New Jersey Senate candidate Cory Booker has broken his silence about the gay rumors that have sporadically surfaced through his time in public life. He told the Washington Post in a lengthy profile that he has lately been dating women, though in a sphere far more private than the one he generally inhabits:
“Because how unfair is it to a young lady to put them in the spotlight if they haven’t signed up for that yet?” he says. “And people who think I’m gay, some part of me thinks it’s wonderful. Because I want to challenge people on their homophobia. I love seeing on Twitter when someone says I’m gay, and I say, ‘So what does it matter if I am? So be it. I hope you are not voting for me because you are making the presumption that I’m straight.’”
This came before comments by Booker's Republican opponent, Steve Lonegan, that seemed to bait Booker: "It's kind of weird. As a guy, I personally like being a guy. I don't know if you saw the stories last year. They've been out for quite a bit about how he likes to go out at three o'clock in the morning for a manicure and a pedicure." (Booker had previously told a fashion magazine that late-night pedicures are "transformative" -- and that he'd first gotten them with an ex-girlfriend.)
Booker has it both ways in an artful manner that suits his rapid rise in the political establishment, though the point he's making is entirely new: He's at once flirtatiously in touch with his feminine side in a manner that is seen by those who see the world in stereotypes as "gay" or less than "guy-ish," and straight. He's not gay, but he wants you to interrogate why that's a big deal.
"I don't mean to diminish it, but I do think there's something to be said for the correlation between Hollywood and politics," said Michael Bronski, a professor in studies of women, gender, sexuality at Harvard and the author of “A Queer History of the United States." "But you see parallels between Booker and James Franco. They assert their heterosexuality -- and then really turn the question back and say, 'Aren't you asking me about this because it's homophobic?'"
Franco, a Hollywood actor who's reportedly dated women very, very privately, has perpetually teased out -- through art, rather than frank public declarations -- an image of himself as someone who could, plausibly, be gay. (He's also been dogged by gay rumors in recent years.) After appearing as Sean Penn's lover in "Milk," Franco appeared in drag at the Oscars and on a magazine cover; he co-directed a film called "Interior. Leather Bar," based on deleted footage from the 1980s gay-S/M thriller "Cruising." In an interview with a gay publication (pegged to the release of Disney's update of the "Wizard of Oz" franchise), Franco declared: "One of the things that’s very much part of my public image is the question of my sexuality. It’s not something that bothers me in the slightest. It hasn’t gone away and I get asked about it from all sides. It’s partly my doing and partly not my doing." He was roundly mocked at a recent roast for his purported homosexuality -- then told the male roasters he'd had sex with all of them.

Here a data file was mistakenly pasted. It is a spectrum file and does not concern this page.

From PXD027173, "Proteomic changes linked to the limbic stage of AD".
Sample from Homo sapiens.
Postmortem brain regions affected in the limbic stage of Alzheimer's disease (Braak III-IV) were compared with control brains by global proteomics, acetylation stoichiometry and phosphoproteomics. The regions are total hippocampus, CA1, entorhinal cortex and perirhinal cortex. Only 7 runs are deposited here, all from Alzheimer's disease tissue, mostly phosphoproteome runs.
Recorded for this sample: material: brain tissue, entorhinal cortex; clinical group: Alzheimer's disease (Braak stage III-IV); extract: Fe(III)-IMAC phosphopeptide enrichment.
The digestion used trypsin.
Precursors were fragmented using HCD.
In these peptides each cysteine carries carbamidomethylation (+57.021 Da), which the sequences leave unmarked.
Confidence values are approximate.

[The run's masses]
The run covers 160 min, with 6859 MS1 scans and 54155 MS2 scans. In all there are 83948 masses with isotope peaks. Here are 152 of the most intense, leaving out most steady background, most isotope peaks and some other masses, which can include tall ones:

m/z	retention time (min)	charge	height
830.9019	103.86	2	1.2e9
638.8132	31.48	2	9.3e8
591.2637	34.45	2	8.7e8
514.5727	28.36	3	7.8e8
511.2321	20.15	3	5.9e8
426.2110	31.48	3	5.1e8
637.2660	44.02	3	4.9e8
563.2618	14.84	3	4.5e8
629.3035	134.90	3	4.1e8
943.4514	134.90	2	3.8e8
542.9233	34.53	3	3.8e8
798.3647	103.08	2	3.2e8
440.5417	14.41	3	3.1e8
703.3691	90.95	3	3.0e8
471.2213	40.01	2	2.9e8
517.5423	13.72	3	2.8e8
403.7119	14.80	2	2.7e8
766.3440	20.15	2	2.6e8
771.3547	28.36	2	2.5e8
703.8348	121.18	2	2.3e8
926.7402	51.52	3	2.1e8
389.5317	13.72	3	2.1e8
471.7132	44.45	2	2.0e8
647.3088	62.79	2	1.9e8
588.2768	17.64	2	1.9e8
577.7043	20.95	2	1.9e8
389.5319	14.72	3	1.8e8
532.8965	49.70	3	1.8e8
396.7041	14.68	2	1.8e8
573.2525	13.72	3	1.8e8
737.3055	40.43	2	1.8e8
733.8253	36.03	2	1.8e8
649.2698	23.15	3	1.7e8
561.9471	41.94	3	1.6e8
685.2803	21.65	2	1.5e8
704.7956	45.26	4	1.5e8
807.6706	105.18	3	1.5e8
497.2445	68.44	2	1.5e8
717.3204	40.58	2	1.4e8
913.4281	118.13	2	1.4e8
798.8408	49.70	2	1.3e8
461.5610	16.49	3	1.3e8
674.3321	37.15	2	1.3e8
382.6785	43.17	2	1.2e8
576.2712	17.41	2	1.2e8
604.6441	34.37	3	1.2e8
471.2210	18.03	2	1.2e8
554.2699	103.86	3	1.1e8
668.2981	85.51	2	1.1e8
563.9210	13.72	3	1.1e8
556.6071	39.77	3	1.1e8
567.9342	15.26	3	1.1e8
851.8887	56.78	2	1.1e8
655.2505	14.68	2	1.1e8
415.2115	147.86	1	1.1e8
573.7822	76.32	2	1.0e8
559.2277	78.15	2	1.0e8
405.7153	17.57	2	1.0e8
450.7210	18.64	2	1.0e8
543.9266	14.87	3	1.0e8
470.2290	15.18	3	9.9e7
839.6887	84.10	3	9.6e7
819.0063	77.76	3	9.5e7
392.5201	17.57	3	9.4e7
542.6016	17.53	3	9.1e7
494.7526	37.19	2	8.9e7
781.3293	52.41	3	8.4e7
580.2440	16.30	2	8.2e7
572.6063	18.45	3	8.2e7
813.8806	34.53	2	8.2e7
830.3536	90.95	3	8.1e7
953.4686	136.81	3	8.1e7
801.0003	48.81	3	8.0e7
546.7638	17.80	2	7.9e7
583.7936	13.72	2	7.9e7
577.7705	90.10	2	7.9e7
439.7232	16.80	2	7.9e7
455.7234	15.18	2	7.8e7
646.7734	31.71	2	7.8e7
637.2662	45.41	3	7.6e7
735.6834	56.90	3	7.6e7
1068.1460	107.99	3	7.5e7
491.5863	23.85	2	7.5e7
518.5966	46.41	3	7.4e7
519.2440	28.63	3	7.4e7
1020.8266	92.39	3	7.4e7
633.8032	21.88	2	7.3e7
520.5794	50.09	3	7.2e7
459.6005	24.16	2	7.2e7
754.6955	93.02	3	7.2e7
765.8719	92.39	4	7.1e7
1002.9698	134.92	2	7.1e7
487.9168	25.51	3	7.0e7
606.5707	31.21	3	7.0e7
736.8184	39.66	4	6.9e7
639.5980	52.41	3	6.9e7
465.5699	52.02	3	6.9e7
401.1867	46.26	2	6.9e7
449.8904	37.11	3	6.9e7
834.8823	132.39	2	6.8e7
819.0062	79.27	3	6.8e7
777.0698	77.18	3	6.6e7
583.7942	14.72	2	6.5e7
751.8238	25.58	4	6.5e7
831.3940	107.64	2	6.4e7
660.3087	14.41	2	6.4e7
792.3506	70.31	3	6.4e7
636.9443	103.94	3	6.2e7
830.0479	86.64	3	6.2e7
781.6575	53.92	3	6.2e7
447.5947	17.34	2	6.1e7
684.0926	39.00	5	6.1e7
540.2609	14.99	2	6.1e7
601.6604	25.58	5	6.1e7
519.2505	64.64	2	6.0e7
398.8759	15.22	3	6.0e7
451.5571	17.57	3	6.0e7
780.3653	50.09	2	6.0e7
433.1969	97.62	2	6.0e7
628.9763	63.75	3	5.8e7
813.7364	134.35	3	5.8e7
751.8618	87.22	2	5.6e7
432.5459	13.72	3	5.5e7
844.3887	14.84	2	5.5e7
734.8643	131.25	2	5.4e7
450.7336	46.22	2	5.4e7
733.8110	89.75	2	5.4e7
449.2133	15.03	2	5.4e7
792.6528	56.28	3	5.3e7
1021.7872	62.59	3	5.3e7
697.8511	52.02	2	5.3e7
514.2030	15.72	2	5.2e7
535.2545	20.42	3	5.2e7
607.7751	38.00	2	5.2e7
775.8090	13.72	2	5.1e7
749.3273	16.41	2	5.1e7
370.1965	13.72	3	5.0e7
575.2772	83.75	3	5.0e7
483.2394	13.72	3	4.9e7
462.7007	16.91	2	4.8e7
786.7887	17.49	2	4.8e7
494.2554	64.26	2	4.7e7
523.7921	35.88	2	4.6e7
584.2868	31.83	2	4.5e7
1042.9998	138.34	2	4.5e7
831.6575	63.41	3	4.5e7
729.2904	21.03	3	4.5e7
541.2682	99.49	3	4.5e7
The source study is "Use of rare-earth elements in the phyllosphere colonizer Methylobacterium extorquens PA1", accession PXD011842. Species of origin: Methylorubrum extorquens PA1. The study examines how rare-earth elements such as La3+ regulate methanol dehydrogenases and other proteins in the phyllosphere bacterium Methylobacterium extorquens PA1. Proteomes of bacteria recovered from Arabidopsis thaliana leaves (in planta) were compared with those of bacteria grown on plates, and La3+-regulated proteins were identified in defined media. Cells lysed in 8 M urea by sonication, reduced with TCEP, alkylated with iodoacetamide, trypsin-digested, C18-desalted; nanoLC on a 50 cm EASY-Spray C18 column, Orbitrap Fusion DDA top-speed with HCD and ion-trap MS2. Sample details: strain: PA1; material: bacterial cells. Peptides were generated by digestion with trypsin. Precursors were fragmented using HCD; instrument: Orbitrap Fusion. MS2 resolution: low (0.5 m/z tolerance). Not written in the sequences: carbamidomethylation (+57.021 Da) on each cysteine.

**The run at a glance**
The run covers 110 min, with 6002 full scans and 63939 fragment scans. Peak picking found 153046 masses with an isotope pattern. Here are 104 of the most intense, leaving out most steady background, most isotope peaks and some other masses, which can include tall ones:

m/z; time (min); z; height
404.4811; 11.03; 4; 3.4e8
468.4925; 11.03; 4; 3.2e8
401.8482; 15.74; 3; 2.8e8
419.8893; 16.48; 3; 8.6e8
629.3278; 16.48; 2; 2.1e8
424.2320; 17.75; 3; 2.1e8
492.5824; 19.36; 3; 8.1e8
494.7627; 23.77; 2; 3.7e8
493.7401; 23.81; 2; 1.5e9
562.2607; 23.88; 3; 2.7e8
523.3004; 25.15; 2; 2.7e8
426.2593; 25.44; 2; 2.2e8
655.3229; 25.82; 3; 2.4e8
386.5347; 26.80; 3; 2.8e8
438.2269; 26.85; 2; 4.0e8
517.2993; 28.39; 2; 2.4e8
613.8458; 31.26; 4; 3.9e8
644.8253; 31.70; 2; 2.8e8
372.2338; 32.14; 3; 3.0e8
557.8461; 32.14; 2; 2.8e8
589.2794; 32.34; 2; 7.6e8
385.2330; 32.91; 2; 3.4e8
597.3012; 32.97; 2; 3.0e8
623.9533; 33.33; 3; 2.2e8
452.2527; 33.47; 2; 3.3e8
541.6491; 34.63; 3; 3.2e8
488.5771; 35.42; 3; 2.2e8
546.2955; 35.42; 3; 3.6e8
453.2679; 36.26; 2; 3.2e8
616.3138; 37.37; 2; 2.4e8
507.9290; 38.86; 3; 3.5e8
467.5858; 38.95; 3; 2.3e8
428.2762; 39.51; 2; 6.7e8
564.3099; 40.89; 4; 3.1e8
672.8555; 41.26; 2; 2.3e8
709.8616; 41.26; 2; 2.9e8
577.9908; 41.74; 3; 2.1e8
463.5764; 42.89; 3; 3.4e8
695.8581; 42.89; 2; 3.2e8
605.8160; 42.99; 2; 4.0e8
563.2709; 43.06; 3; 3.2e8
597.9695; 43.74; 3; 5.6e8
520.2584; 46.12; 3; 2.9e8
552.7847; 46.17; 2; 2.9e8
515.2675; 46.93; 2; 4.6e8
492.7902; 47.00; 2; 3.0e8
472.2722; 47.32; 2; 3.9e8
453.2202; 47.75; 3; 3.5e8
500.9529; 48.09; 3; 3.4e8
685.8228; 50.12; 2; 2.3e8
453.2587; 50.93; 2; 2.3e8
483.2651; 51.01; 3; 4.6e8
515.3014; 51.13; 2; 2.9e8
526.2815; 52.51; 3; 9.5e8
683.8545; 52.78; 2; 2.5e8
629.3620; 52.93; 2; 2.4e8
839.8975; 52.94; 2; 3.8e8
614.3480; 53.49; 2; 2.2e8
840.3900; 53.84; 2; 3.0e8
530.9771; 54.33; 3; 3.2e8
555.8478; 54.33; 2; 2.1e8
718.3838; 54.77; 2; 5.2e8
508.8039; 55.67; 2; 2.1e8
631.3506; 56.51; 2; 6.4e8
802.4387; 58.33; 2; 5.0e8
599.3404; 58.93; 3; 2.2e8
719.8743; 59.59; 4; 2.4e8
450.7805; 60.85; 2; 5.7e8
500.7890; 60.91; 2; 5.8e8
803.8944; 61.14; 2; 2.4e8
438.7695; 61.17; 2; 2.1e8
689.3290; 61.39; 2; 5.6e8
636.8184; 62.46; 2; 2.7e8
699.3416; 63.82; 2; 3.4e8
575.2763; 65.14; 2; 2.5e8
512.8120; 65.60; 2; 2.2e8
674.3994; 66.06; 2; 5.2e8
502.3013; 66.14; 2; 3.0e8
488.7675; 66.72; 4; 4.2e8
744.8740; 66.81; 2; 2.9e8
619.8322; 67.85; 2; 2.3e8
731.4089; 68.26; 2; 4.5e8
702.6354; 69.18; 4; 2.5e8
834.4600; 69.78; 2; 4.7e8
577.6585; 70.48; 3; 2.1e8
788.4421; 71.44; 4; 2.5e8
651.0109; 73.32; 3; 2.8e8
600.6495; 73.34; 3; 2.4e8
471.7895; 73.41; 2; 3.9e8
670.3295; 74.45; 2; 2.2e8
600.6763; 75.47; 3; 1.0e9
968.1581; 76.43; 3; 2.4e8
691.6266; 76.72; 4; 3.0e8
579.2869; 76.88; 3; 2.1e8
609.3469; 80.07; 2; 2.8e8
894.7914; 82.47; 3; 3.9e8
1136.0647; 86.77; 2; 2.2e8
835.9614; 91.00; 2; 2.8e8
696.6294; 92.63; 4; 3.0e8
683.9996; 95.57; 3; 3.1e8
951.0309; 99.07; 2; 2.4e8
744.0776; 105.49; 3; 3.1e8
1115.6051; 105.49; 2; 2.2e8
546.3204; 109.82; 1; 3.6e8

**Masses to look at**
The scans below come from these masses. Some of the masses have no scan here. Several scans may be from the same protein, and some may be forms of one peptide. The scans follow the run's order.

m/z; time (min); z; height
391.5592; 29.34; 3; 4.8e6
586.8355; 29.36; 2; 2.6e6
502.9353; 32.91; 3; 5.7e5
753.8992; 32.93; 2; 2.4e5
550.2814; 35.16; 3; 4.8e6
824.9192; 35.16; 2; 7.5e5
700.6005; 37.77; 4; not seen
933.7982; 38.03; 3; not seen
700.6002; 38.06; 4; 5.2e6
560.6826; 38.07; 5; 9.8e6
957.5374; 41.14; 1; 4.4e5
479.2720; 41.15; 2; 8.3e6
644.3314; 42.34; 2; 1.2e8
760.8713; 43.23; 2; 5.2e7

Franco, as usual, is not an entirely effective comparison -- he's a bit too sui generis as a public figure to easily fit an analogy. But though the actor and the Senate candidate have played into gay rumors to differing degrees, with Franco purposefully trying to create the impression that he's, specifically, gay and Booker just indulging a taste for the finer things (pedicures, platonic friendships with Arianna Huffington and Gayle King).
However, the pair share an interest in challenging preconceptions at once for a more open society and for personal gain. Contra anyone's expectation, Franco's experimentation has only made him a hotter ticket -- so far this year, he has starred in the blockbuster "Oz" film and the much-talked-about "Spring Breakers," as well as serving as the subject of a Comedy Central roast, the sort of Q-rating-boosting opportunity offered only to recognizable, even iconic, figures. And Booker isn't running for Senate from a generally homophobic state but from one whose Legislature voted in favor of marriage equality (later vetoed by Gov. Chris Christie, the issue is now being argued in court). The upside for Booker, already a popular politician, to speak out against homophobia is high on a statewide level, just as Franco's able to cultivate his fan base by asking America to confront what a gay person looks like.
"Ten years ago, you might see people, really progressive people, saying, 'I'm not gay, but there's nothing wrong with it,'" said Bronski. (For example, former Secretary of Homeland Security Janet Napolitano, who had denied that she is a lesbian when running successfully for governor of Arizona, flatly told the New York Times Magazine in 2009, "I just happen not to be married.")
"Booker and Franco are both grappling with homophobia in a new, different way -- asking how questions of homophobia as structural and political parts of people's lives are being answered now," continued Bronski.
"I think it's very provocative, in a good, post-gay way," said Richard Socarides, political strategist and former Clinton administration adviser. "He is challenging voters, really leading by example, saying in effect, it really should not matter, it does not matter to me and should not to you.
"I don't think we are there yet, but this is what leadership looks like."
Eventually, Booker may or may not marry -- and his personal life will only be under a greater spotlight when he almost certainly enters the Senate. Either way, Booker's a change from the established politicians who dodge questions about their sexuality -- just as Franco's willingness to joke about sexuality distinguishes him from the actors who sue over gay rumors.